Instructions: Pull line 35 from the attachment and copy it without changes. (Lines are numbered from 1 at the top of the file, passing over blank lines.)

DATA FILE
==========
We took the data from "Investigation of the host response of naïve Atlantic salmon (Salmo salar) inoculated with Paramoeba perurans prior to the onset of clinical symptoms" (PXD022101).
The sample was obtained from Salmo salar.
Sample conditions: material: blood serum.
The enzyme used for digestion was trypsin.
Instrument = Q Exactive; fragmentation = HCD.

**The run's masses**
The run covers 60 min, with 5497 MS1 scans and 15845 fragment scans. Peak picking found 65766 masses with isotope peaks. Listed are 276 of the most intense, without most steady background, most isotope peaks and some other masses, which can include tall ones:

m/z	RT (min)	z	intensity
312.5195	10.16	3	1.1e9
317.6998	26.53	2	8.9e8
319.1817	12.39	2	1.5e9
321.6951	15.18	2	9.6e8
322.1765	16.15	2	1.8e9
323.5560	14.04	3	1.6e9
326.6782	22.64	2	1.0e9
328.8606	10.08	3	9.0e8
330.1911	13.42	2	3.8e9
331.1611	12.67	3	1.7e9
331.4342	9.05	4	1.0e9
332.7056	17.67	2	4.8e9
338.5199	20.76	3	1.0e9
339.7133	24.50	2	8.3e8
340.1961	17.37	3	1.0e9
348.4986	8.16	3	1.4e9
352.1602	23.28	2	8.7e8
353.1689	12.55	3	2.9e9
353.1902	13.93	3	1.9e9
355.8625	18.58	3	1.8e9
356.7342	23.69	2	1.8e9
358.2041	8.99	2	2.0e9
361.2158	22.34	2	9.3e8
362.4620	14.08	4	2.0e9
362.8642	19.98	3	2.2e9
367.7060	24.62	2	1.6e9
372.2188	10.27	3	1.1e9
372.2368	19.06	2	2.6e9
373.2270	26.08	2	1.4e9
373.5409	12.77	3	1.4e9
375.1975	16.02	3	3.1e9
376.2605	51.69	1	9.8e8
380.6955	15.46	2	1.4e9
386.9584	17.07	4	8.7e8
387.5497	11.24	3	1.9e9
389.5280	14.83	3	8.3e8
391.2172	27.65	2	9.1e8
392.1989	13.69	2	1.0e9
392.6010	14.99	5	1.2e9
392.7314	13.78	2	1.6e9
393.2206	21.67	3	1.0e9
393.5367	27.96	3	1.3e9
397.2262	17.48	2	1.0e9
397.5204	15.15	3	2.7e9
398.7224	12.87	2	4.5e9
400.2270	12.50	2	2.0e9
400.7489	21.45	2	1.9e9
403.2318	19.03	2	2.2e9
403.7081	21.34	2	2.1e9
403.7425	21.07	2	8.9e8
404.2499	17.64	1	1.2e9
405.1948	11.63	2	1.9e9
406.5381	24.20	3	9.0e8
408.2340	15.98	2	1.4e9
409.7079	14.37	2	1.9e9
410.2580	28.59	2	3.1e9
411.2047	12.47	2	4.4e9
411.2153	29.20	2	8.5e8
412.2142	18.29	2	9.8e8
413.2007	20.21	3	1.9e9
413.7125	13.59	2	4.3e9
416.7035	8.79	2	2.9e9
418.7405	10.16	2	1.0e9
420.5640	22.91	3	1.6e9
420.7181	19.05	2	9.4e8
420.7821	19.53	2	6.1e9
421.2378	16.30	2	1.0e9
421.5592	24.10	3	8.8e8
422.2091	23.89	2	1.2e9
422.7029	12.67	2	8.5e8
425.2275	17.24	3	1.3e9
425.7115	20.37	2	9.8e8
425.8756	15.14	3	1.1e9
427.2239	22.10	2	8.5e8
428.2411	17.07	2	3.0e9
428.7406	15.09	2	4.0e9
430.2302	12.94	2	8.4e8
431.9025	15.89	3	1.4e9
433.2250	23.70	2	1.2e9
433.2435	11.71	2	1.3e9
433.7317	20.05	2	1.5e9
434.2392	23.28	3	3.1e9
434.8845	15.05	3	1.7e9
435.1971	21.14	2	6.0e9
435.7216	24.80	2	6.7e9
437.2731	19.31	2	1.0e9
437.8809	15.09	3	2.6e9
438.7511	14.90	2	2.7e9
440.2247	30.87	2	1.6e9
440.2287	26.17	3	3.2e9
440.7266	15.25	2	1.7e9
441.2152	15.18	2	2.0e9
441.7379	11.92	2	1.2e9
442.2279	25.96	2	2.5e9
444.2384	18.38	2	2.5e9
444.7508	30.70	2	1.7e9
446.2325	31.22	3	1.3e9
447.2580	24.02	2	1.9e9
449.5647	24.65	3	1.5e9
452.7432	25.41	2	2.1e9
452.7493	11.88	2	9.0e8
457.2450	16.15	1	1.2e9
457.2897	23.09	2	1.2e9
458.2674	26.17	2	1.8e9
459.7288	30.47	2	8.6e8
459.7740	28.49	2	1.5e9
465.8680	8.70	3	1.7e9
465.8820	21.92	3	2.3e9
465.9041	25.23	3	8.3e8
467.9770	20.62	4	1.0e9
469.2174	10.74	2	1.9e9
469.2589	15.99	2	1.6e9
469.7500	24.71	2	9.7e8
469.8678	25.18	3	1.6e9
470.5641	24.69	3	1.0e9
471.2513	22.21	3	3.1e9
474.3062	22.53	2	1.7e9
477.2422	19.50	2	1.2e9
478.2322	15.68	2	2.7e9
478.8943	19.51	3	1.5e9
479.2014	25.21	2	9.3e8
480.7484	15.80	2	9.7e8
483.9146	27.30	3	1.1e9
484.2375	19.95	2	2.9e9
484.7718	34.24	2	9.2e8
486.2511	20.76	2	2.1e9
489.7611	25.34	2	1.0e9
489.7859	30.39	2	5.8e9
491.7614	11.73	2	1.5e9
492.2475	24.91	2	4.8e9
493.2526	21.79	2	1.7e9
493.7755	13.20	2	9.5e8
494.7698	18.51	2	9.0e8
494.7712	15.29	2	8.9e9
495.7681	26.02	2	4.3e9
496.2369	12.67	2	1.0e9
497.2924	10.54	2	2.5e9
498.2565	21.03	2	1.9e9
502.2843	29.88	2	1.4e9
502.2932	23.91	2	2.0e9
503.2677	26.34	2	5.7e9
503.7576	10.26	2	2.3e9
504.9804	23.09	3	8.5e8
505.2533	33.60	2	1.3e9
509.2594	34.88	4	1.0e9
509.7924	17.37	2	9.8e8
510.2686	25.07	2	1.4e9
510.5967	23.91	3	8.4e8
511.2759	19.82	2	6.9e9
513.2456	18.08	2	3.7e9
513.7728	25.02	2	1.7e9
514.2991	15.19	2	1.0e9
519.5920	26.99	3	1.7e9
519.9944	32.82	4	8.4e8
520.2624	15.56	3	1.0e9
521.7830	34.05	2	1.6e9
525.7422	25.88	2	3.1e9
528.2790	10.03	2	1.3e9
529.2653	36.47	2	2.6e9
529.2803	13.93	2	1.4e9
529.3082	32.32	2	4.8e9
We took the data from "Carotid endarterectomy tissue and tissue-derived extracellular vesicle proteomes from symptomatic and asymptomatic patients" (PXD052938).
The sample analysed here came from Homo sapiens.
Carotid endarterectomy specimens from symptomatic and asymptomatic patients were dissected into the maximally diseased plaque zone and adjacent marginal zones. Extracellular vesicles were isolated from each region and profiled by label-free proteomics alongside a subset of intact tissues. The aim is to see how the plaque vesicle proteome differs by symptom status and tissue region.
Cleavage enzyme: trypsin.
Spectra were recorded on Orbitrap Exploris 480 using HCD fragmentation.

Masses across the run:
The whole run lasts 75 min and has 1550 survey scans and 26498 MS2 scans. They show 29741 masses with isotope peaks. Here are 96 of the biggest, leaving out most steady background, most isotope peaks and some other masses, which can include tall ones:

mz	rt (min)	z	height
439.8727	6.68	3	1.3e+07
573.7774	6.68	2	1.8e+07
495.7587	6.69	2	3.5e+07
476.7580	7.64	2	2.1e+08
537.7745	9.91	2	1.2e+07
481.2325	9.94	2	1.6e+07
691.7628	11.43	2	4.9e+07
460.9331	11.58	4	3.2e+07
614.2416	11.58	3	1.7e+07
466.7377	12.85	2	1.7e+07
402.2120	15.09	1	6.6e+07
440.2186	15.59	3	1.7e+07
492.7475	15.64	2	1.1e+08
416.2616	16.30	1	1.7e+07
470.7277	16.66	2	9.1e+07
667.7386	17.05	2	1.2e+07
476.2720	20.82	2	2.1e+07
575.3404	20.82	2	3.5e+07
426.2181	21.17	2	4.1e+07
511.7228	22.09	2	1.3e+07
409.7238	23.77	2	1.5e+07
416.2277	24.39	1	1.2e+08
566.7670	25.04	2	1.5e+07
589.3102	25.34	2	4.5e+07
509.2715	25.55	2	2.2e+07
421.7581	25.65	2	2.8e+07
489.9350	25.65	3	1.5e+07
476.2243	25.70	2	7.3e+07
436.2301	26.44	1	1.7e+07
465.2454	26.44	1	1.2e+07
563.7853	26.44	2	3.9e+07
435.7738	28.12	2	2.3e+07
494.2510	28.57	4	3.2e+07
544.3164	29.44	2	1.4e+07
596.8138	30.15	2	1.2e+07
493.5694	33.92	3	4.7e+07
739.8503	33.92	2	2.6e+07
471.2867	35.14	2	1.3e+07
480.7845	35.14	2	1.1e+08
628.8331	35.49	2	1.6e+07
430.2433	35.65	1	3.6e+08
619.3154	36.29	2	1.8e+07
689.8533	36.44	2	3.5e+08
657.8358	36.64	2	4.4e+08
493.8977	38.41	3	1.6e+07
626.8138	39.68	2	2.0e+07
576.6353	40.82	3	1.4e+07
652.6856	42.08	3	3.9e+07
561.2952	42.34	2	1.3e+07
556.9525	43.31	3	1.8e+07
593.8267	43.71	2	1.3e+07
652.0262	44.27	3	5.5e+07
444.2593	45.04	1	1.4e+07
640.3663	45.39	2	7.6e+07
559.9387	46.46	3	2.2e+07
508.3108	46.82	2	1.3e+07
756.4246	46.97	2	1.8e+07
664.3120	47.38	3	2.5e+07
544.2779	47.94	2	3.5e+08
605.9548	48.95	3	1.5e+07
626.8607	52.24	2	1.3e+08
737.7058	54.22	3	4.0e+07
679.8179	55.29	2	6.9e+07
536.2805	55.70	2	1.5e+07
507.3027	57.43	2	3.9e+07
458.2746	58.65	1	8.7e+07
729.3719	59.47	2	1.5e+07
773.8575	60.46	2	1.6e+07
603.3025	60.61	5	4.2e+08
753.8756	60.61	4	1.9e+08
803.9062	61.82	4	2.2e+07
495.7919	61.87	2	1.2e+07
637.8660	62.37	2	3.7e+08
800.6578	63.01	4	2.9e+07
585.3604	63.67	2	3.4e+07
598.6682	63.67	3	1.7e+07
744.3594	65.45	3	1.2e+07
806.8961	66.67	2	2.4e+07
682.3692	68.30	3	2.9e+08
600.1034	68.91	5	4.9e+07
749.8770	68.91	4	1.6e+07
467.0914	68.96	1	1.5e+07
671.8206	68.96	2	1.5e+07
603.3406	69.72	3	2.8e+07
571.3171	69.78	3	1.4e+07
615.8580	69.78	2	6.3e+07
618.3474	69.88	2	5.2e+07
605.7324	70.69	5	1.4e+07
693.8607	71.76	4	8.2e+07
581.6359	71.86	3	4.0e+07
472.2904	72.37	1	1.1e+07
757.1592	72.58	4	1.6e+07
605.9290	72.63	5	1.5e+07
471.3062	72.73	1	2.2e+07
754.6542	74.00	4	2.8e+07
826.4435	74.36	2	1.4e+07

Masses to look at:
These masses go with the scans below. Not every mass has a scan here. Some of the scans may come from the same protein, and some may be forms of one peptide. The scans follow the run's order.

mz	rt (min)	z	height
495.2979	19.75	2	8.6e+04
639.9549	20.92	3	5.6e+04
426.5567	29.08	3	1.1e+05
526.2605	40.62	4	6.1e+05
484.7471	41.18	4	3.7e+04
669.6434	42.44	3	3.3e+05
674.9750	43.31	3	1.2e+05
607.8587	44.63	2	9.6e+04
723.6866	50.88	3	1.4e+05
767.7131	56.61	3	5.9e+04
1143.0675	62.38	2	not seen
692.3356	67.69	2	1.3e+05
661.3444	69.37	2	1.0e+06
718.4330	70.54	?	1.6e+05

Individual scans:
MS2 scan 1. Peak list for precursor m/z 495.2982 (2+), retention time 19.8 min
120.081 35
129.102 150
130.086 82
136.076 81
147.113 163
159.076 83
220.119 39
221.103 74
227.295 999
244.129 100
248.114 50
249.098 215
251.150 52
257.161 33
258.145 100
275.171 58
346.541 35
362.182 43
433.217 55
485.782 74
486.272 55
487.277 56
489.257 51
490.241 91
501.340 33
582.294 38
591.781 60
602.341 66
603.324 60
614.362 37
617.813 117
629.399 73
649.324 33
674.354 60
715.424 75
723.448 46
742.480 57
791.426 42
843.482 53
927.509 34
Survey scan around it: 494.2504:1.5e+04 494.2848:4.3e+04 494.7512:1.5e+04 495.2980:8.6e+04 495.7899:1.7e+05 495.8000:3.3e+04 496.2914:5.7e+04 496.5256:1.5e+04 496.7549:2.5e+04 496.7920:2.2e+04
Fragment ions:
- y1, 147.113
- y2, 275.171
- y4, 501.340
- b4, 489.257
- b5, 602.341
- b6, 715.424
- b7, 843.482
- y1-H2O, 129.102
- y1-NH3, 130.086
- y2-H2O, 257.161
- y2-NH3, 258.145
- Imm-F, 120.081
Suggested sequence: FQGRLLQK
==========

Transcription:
372.2188	10.27	3	1.1e9